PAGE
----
A resident of grassy meadows, male Bobolinks have a fantastic song—a rather unbelievable gurgling outburst of notes that reminds one of the voice of the droid R2-D2 in the Star Wars movies. F. Schuyler Mathews, author of Field Book of Wild Birds and Their Music (first published in 1904), described it as “a mad, reckless, song-fantasia, an outburst of pentup, irrepressible glee.”
Although I’ve gathered many closeup recordings of the male Bobolink’s song (see Bobolink Song Fantasia), I’ve found it difficult to get a good soundscape rendition of more than one male singing. I finally struck gold in the spring of 2009 while videotaping Bobolinks in the Finger Lakes National Forest in upstate New York. One dead-calm morning when there was no traffic or jet sounds, I put down my video gear and captured the following soundscape, which fully expresses the intense auditory excitement in the meadow when the Bobolinks are in full force:
Bobolinks and other birds singing in a grassy meadow, 5:45 am, 11 May 2009, Finger Lakes National Forest near Reynoldsville, New York. Recorded by Lang Elliott.
Busy indeed! But that is the essence of the experience, with male Bobolinks flying here and there, either chasing one another or in pursuit of females. They sing from perches and sing in flight. The meadow gurgles and vibrates with their songs. I rather like this recording. To me, it is comforting to listen to, largely because it brings to mind the simmering and seething of the meadow in spring. It is an engaging soundscape, with lots of activity, but it is not hard on the ears.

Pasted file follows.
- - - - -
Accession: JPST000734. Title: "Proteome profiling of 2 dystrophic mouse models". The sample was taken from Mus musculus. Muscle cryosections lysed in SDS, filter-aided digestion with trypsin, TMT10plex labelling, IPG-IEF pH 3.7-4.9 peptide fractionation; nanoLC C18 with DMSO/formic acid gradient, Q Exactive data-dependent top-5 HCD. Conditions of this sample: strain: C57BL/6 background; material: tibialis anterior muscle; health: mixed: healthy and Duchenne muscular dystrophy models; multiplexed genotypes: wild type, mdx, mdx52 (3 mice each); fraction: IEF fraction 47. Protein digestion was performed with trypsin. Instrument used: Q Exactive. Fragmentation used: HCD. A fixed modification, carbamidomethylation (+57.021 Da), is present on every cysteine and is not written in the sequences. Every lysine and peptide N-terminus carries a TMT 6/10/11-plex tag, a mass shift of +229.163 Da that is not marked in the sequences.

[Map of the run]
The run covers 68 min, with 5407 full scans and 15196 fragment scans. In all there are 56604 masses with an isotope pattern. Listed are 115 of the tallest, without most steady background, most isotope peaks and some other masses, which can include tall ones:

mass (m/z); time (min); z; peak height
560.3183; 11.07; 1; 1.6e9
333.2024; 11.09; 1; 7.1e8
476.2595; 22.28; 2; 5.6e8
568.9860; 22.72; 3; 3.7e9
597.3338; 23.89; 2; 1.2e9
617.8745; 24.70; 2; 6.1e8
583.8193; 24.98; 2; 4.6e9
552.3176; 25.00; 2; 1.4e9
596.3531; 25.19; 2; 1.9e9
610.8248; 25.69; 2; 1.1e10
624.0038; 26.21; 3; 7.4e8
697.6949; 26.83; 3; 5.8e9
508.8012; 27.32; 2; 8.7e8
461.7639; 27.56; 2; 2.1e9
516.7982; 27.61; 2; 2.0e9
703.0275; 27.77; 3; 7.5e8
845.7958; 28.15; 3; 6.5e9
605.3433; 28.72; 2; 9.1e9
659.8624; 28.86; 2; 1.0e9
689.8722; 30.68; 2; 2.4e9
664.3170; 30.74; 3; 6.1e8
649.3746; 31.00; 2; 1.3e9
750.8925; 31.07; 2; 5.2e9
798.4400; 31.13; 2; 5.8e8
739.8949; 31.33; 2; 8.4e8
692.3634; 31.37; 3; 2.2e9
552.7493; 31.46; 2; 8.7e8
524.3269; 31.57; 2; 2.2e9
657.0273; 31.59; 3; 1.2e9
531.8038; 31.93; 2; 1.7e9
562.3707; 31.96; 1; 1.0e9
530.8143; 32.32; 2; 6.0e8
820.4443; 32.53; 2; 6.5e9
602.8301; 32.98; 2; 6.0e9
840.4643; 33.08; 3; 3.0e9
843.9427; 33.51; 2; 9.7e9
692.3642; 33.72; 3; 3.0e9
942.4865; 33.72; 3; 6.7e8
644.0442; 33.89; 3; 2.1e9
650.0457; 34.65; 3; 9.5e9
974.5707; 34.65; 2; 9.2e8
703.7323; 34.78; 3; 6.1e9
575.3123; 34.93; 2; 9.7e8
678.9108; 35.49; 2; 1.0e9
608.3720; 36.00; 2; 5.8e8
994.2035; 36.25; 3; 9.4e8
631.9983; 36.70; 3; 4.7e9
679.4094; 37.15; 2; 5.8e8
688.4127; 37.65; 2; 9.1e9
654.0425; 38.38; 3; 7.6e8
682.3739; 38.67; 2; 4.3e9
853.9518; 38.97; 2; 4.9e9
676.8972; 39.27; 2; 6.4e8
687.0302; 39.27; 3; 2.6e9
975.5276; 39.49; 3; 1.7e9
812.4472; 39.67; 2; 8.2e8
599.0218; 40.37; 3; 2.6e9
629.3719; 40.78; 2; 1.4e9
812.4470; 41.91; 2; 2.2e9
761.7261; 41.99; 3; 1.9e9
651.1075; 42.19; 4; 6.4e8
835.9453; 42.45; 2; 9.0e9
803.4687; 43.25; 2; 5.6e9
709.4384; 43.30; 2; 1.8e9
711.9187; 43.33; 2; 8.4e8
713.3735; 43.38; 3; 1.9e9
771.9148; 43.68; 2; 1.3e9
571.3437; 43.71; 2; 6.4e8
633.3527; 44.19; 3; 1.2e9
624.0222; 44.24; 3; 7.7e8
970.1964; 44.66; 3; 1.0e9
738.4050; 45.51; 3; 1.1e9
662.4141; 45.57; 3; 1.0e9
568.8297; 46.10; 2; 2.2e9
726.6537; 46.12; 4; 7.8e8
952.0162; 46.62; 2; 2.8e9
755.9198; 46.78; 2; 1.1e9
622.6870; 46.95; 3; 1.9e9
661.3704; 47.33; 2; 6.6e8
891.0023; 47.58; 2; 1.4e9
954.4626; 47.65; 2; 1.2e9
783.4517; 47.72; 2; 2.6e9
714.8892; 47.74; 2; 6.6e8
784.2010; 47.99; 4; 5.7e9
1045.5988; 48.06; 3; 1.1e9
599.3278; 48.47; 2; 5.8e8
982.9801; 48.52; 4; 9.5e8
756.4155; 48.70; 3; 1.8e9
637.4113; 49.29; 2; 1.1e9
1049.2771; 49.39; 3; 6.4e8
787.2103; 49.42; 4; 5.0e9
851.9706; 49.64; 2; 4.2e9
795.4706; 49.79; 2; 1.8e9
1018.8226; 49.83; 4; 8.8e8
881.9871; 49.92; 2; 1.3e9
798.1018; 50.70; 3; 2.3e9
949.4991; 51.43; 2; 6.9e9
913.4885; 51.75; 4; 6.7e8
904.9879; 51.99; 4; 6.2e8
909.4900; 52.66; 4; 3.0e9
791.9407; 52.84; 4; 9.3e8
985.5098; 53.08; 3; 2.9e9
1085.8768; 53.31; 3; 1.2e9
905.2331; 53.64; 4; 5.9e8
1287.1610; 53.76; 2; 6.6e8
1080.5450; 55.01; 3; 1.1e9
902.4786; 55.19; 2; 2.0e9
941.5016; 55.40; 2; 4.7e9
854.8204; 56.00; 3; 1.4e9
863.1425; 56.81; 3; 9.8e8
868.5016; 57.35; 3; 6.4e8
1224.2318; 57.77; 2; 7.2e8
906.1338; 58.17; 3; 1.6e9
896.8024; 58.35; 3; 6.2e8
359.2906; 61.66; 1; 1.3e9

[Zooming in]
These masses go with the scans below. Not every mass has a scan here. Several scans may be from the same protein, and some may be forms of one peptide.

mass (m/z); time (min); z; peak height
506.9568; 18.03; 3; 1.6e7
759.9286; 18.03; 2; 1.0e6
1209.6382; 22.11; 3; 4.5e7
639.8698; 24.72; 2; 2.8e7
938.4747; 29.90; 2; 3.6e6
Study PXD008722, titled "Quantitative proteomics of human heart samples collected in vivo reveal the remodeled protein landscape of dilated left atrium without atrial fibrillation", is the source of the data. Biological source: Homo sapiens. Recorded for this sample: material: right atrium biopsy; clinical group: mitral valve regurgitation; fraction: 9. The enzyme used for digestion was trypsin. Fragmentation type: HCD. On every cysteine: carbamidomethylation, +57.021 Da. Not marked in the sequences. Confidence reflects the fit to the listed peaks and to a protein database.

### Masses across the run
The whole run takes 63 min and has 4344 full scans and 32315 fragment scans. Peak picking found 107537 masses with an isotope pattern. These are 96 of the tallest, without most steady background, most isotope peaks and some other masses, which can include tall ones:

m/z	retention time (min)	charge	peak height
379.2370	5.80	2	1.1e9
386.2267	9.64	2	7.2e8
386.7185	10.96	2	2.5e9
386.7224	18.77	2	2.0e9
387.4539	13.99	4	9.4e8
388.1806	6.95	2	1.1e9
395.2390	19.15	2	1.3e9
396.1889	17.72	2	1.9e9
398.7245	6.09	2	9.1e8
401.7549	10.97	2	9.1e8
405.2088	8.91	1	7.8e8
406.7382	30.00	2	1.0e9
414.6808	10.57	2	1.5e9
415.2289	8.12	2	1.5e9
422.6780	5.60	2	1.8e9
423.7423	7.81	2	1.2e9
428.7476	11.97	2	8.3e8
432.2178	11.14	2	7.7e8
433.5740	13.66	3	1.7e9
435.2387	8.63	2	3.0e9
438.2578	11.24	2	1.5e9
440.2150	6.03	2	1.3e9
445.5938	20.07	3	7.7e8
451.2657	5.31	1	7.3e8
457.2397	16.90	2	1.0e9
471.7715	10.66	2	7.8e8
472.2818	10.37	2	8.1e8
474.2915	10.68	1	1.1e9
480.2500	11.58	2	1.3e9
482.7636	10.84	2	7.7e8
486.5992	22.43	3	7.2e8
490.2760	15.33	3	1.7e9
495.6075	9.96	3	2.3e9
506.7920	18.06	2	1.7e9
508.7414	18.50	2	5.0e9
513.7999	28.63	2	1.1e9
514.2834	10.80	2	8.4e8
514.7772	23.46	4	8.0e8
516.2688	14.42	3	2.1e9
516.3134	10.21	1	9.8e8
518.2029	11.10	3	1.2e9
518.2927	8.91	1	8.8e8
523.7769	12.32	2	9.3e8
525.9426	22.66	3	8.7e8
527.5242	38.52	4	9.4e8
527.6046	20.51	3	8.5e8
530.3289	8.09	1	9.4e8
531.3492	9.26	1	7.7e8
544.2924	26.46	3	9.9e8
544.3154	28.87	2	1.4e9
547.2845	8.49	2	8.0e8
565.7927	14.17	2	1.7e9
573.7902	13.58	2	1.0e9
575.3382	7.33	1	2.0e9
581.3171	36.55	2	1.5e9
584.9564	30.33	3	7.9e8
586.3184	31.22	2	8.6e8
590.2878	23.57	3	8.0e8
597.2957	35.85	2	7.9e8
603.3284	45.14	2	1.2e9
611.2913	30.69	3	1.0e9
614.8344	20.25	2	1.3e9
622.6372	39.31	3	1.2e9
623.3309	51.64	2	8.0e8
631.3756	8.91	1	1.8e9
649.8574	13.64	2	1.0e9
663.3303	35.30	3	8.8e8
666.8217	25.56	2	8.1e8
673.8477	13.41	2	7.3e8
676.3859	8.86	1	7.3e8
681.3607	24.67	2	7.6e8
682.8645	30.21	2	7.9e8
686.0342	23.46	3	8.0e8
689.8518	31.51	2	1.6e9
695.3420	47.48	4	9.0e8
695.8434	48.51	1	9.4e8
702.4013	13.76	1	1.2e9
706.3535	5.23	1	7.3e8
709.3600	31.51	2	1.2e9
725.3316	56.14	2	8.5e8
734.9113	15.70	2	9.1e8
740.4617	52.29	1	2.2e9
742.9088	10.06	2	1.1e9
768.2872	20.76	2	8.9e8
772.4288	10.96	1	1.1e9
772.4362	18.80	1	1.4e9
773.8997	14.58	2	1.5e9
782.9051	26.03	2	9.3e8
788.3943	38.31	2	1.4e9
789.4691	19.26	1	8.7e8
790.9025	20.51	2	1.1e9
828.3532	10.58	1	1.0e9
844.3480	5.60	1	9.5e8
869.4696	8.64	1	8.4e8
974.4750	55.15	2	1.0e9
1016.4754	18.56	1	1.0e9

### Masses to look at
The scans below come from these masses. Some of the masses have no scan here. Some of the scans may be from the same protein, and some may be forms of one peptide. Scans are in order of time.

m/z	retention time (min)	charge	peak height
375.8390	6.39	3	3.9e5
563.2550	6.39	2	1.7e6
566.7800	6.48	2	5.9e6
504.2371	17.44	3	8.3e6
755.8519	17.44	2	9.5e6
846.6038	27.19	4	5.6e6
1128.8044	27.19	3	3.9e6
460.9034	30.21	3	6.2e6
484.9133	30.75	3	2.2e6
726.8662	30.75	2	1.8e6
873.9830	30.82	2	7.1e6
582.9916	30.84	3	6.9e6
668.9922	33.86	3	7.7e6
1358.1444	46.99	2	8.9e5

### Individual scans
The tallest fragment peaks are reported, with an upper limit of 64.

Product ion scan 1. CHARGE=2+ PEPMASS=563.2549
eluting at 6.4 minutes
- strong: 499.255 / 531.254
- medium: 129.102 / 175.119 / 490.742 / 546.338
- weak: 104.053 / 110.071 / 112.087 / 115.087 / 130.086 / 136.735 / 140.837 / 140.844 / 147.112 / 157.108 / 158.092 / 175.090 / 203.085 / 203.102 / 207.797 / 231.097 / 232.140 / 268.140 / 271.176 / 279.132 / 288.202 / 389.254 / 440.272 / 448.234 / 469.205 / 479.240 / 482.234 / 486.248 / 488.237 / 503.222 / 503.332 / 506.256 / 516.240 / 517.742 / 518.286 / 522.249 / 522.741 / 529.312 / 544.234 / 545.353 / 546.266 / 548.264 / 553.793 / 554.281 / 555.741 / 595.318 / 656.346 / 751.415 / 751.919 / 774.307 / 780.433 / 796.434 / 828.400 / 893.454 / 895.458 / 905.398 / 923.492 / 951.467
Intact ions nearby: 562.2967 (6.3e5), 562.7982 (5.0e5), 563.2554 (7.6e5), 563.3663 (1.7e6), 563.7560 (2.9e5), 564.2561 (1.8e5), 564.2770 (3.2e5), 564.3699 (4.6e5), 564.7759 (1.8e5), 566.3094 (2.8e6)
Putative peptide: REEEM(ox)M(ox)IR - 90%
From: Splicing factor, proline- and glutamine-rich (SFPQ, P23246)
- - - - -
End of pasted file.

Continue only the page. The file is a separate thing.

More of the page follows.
Notice the nice spread of sound, with two Bobolinks singing from close by, one to the left and the other to the right. Woodpeckers sound off in the distance, their drums reverberating across the landscape. Listen also for the conk-la-reees of Red-winged Blackbirds and the songs of other meadow birds such as Field Sparrow and Savannah Sparrow. A cardinal sings at times and I believe I hear the calls of Blue Jays here and there. So rich and full of sound!
What do you think? Do you like this soundscape? Do you already know the Bobolink and its song? Does this recording bring to mind the peak of excitement that is so characteristic of spring? Or is all the activity overwhelming and cacophonous to your ear?